“Yes, please stop her,” Jim said to the guard. “Bring the lady over to my room in the Psych E.R.” For a moment, Jim looked like he would cry. I wanted to help, but my head hurt too much.

Mom ripped the IV out of my hand. Pain pushed up my arm and down through my fingers; blood gushed out. I wanted to bite her the way I had when she sneaked into my room one night and gave me a shot that woke me out of a deep sleep. She grabbed me out of bed and headed towards the door. I opened my mouth to scream, but couldn’t. The guard rushed over; maybe my blood scared him too. He threw his arms around mom from behind, while Jim pulled me out of her grip.

“Bastards!” mom yelled. I’d never heard her say that word before. Mom looked so wild and ugly. Her hair had fallen down in clumps around her shoulders. The guard dragged her out of the room away from me.

Jim placed me back in bed and put a cotton pad on my bleeding hand. “I’m sorry,” he said. “Does your hand hurt?”

Before I could answer, the lady pediatrician came back into the room. She took my hand. “What happened?” she asked kindly.

Jim looked sad. “Last time Lilly was admitted to the E.R., I suspected that something was wrong. I saw needles in Wilma’s apartment and was shocked at how she treated Lilly.” He pushed his hair back when it fell over his forehead and continued.

“Wilma’s been causing Lilly’s fevers by injecting something, maybe feces, into her. I’ve been reading about these cases.” Jim patted my shoulder, his forehead shiny with sweat. The other doctor just listened.

“But why would a mother do such a thing?” The pretty doctor asked, speaking softly as if sharing a secret.

“I don’t know,” Jim said. “It’s a mother’s strange love, I guess.”

I wondered what he meant by that. It seemed important–but I was too tired to ask.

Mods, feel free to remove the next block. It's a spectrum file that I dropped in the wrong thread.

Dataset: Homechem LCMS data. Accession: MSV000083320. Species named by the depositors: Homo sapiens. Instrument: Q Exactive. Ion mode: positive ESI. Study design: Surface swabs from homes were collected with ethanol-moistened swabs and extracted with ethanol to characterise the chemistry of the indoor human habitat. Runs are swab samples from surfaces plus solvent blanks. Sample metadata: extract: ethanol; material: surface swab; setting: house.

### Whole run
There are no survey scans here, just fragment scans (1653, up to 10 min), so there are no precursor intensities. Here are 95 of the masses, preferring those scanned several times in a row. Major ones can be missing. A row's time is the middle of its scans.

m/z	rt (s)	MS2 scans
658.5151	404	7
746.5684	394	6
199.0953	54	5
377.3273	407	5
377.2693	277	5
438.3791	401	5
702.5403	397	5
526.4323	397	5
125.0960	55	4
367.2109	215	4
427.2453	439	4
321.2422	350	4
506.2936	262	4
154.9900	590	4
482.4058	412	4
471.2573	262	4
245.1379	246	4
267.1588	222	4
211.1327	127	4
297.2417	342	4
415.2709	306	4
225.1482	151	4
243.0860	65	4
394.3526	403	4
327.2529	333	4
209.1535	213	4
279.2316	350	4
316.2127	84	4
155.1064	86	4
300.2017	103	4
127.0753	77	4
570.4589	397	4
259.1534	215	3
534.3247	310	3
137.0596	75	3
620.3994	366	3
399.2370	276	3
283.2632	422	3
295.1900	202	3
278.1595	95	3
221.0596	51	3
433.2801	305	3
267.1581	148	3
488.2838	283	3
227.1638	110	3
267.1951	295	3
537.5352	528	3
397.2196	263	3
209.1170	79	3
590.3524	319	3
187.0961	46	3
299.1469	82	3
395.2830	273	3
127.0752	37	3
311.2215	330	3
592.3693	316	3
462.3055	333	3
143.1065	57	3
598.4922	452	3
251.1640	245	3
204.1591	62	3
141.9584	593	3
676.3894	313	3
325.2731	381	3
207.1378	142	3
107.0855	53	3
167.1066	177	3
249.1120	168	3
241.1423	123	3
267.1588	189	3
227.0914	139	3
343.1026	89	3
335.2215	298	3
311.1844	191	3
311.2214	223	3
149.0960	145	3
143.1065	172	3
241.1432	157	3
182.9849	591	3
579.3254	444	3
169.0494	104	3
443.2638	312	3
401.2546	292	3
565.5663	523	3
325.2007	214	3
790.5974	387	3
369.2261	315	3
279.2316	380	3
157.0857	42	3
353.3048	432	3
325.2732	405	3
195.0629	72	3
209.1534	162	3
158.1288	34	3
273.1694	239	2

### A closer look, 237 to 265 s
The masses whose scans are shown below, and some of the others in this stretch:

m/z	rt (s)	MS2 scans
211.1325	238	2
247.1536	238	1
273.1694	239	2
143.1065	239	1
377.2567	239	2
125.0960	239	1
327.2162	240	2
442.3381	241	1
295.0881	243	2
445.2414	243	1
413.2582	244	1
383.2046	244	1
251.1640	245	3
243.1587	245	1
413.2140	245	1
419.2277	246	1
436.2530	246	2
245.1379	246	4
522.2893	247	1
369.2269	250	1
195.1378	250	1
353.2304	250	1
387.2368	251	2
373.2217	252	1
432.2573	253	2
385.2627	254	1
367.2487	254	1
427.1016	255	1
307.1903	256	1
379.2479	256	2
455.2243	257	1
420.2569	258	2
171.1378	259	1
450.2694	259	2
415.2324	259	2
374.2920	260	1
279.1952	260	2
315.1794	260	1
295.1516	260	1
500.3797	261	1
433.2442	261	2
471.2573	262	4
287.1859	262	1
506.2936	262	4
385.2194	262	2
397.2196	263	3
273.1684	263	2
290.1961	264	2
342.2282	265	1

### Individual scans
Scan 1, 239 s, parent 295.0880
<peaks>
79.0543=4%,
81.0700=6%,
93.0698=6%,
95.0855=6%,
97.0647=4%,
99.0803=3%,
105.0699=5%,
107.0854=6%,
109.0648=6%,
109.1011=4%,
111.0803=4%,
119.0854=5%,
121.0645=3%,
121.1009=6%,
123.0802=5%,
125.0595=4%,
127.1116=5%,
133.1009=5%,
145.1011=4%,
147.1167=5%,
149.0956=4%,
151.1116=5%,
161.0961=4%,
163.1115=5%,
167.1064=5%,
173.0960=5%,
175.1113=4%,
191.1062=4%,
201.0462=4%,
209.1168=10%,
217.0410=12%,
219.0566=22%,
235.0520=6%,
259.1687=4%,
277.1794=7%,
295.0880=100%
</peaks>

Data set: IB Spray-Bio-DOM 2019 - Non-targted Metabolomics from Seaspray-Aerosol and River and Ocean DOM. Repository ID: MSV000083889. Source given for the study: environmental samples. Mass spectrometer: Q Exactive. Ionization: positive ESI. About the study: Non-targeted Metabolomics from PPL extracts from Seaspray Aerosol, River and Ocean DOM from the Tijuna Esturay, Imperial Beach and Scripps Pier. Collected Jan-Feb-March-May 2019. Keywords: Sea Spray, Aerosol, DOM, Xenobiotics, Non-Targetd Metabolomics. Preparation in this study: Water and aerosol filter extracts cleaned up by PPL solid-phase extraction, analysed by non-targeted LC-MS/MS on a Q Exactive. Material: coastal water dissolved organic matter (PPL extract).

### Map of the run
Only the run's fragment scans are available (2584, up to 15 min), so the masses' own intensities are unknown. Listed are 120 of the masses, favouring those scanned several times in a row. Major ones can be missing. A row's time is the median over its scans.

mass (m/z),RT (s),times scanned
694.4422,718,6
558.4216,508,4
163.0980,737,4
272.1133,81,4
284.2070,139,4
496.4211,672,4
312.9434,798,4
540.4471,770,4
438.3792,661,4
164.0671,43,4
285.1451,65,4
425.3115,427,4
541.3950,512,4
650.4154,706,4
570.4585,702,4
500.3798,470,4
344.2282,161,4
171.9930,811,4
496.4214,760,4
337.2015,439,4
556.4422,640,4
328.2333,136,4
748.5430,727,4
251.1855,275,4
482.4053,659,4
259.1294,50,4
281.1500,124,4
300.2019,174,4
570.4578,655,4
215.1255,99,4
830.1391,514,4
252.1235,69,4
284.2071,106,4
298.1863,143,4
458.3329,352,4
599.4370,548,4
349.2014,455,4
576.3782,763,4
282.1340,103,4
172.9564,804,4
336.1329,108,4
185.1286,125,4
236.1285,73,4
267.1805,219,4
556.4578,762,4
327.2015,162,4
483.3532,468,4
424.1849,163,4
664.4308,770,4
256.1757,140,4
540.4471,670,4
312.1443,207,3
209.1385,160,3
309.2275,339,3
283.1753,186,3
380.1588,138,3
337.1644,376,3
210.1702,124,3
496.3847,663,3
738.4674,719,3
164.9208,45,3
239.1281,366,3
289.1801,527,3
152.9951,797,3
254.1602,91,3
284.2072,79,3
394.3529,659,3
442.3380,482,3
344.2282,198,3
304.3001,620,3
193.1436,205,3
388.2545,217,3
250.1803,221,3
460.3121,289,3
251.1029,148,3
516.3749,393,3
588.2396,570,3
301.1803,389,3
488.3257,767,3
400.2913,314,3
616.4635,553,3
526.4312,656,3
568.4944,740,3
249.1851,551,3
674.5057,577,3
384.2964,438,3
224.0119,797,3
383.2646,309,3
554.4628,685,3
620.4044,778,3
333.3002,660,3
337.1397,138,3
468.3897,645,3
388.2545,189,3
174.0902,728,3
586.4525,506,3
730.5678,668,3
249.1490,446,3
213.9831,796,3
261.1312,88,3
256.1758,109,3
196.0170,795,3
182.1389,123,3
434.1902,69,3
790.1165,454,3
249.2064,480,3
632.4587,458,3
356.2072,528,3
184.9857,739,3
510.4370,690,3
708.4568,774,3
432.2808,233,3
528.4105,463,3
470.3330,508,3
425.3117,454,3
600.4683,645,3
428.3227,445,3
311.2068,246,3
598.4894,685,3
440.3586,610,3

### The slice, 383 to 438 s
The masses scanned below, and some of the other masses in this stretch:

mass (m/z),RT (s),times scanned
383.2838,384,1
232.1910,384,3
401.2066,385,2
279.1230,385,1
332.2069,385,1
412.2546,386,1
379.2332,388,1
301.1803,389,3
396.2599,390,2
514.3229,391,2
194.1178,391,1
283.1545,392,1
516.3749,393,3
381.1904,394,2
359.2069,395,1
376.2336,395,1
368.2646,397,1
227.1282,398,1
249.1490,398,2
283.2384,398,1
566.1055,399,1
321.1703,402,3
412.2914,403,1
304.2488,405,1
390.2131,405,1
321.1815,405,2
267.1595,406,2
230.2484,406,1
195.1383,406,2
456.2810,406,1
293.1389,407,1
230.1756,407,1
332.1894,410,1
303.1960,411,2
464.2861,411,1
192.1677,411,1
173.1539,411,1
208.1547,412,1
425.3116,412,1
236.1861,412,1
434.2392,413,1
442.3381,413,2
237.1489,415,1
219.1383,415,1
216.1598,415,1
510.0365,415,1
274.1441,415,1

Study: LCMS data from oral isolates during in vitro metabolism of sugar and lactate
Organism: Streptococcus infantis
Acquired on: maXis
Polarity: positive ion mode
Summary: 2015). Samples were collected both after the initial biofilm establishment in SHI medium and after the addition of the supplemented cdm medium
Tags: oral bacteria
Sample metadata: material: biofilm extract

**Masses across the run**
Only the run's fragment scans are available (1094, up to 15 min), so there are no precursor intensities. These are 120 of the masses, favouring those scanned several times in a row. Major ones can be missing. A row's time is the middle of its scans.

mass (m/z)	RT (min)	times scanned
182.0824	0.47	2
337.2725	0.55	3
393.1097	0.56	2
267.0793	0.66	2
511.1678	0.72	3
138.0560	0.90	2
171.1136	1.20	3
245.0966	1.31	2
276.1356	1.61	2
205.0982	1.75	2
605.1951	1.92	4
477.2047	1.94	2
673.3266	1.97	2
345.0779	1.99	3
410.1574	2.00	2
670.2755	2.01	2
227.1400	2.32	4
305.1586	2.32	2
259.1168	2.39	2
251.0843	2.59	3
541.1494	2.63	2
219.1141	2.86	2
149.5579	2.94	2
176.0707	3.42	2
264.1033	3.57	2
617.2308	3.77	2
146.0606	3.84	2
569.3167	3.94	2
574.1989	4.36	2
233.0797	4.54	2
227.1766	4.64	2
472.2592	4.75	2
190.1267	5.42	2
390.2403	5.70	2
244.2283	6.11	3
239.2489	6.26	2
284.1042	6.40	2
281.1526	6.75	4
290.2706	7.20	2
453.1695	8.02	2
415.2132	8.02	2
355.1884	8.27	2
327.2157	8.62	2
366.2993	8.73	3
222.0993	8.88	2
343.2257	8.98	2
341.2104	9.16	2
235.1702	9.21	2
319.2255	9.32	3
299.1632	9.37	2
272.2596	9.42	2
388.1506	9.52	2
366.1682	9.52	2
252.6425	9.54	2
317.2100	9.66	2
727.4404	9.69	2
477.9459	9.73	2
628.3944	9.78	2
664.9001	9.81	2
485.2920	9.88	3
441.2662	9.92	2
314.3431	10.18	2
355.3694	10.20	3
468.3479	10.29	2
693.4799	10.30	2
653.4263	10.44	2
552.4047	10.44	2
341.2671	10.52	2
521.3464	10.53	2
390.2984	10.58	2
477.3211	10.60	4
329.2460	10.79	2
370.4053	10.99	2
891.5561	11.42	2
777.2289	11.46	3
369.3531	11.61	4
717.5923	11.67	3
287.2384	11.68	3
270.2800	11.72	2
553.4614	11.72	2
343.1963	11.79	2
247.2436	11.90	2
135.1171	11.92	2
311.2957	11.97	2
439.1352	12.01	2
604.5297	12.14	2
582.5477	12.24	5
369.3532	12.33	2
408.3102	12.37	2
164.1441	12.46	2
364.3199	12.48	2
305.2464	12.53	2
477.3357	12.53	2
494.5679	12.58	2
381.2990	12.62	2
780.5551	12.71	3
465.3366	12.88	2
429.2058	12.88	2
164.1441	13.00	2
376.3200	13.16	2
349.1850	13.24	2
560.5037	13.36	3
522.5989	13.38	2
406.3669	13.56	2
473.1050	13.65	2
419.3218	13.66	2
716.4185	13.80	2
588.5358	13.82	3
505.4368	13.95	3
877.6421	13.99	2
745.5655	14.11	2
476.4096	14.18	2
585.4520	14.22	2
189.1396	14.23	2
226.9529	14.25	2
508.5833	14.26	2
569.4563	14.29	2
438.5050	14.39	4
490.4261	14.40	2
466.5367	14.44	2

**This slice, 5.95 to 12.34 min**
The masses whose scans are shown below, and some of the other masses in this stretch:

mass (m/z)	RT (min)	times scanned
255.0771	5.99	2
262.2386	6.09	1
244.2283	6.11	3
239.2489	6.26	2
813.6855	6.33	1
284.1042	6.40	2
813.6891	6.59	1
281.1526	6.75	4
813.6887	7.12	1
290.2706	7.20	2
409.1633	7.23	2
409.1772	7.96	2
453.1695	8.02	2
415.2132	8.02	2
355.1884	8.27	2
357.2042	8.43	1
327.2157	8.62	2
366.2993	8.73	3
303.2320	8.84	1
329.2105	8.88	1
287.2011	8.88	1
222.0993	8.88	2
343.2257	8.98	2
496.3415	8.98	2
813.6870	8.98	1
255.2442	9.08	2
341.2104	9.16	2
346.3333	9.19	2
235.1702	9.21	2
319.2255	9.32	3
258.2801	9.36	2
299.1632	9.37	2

“Don’t worry,” the pretty doctor said, when I started to cry.

Jim gave me one of his super smiles again. “You’ll be safe with us.”

“What will happen to mom?” I asked. “Will they take her away forever?”

“She’ll take a little rest here in the hospital,” Jim said. The lady doctor stared at me again. I felt hot and cold at the same time.

“Is mom sick too?” They both reached out to touch me.

“Lilly, we’ll take good care of you,” Jim promised. I thought of all the good times with mom: the zoo, the comics, shopping for groceries, talking late at night. She had always been there, even if she did bad things, sometimes.

“Can I see her?” I asked.

“Of course,” Jim said. “But just rest for now.” He and the other doctor walked out. I heard their footsteps echo down the hall.

Lying there by myself, I felt the loneliest and most frightened that I’d ever felt. I was losing everybody.

 * * *

When I discussed what had happened to me with my foster mother, she nodded and stroked my head. She was fat, much older than mom and wore golden-rimmed glasses. When she took off her glasses, I could see that her blue eyes crinkled at the corners in a friendly way. Her hands were always warm when she held mine, unlike mom’s cold ones. I liked her and living in her big house which smelled so good when she baked oatmeal cookies.

Jim came to visit on weekends. He told me that mom had been sent to another hospital and wouldn’t be able to see me for a long time. His new girl friend was the pediatrician from the E.R.

Alone in my room at night, I’d take out my doll, Ginny, and play nurse by giving her a shot. Did mom still think of me? Maybe I was to blame for getting her into trouble. I promised myself that when mom was out, I’d be so good that she’d have to love me better.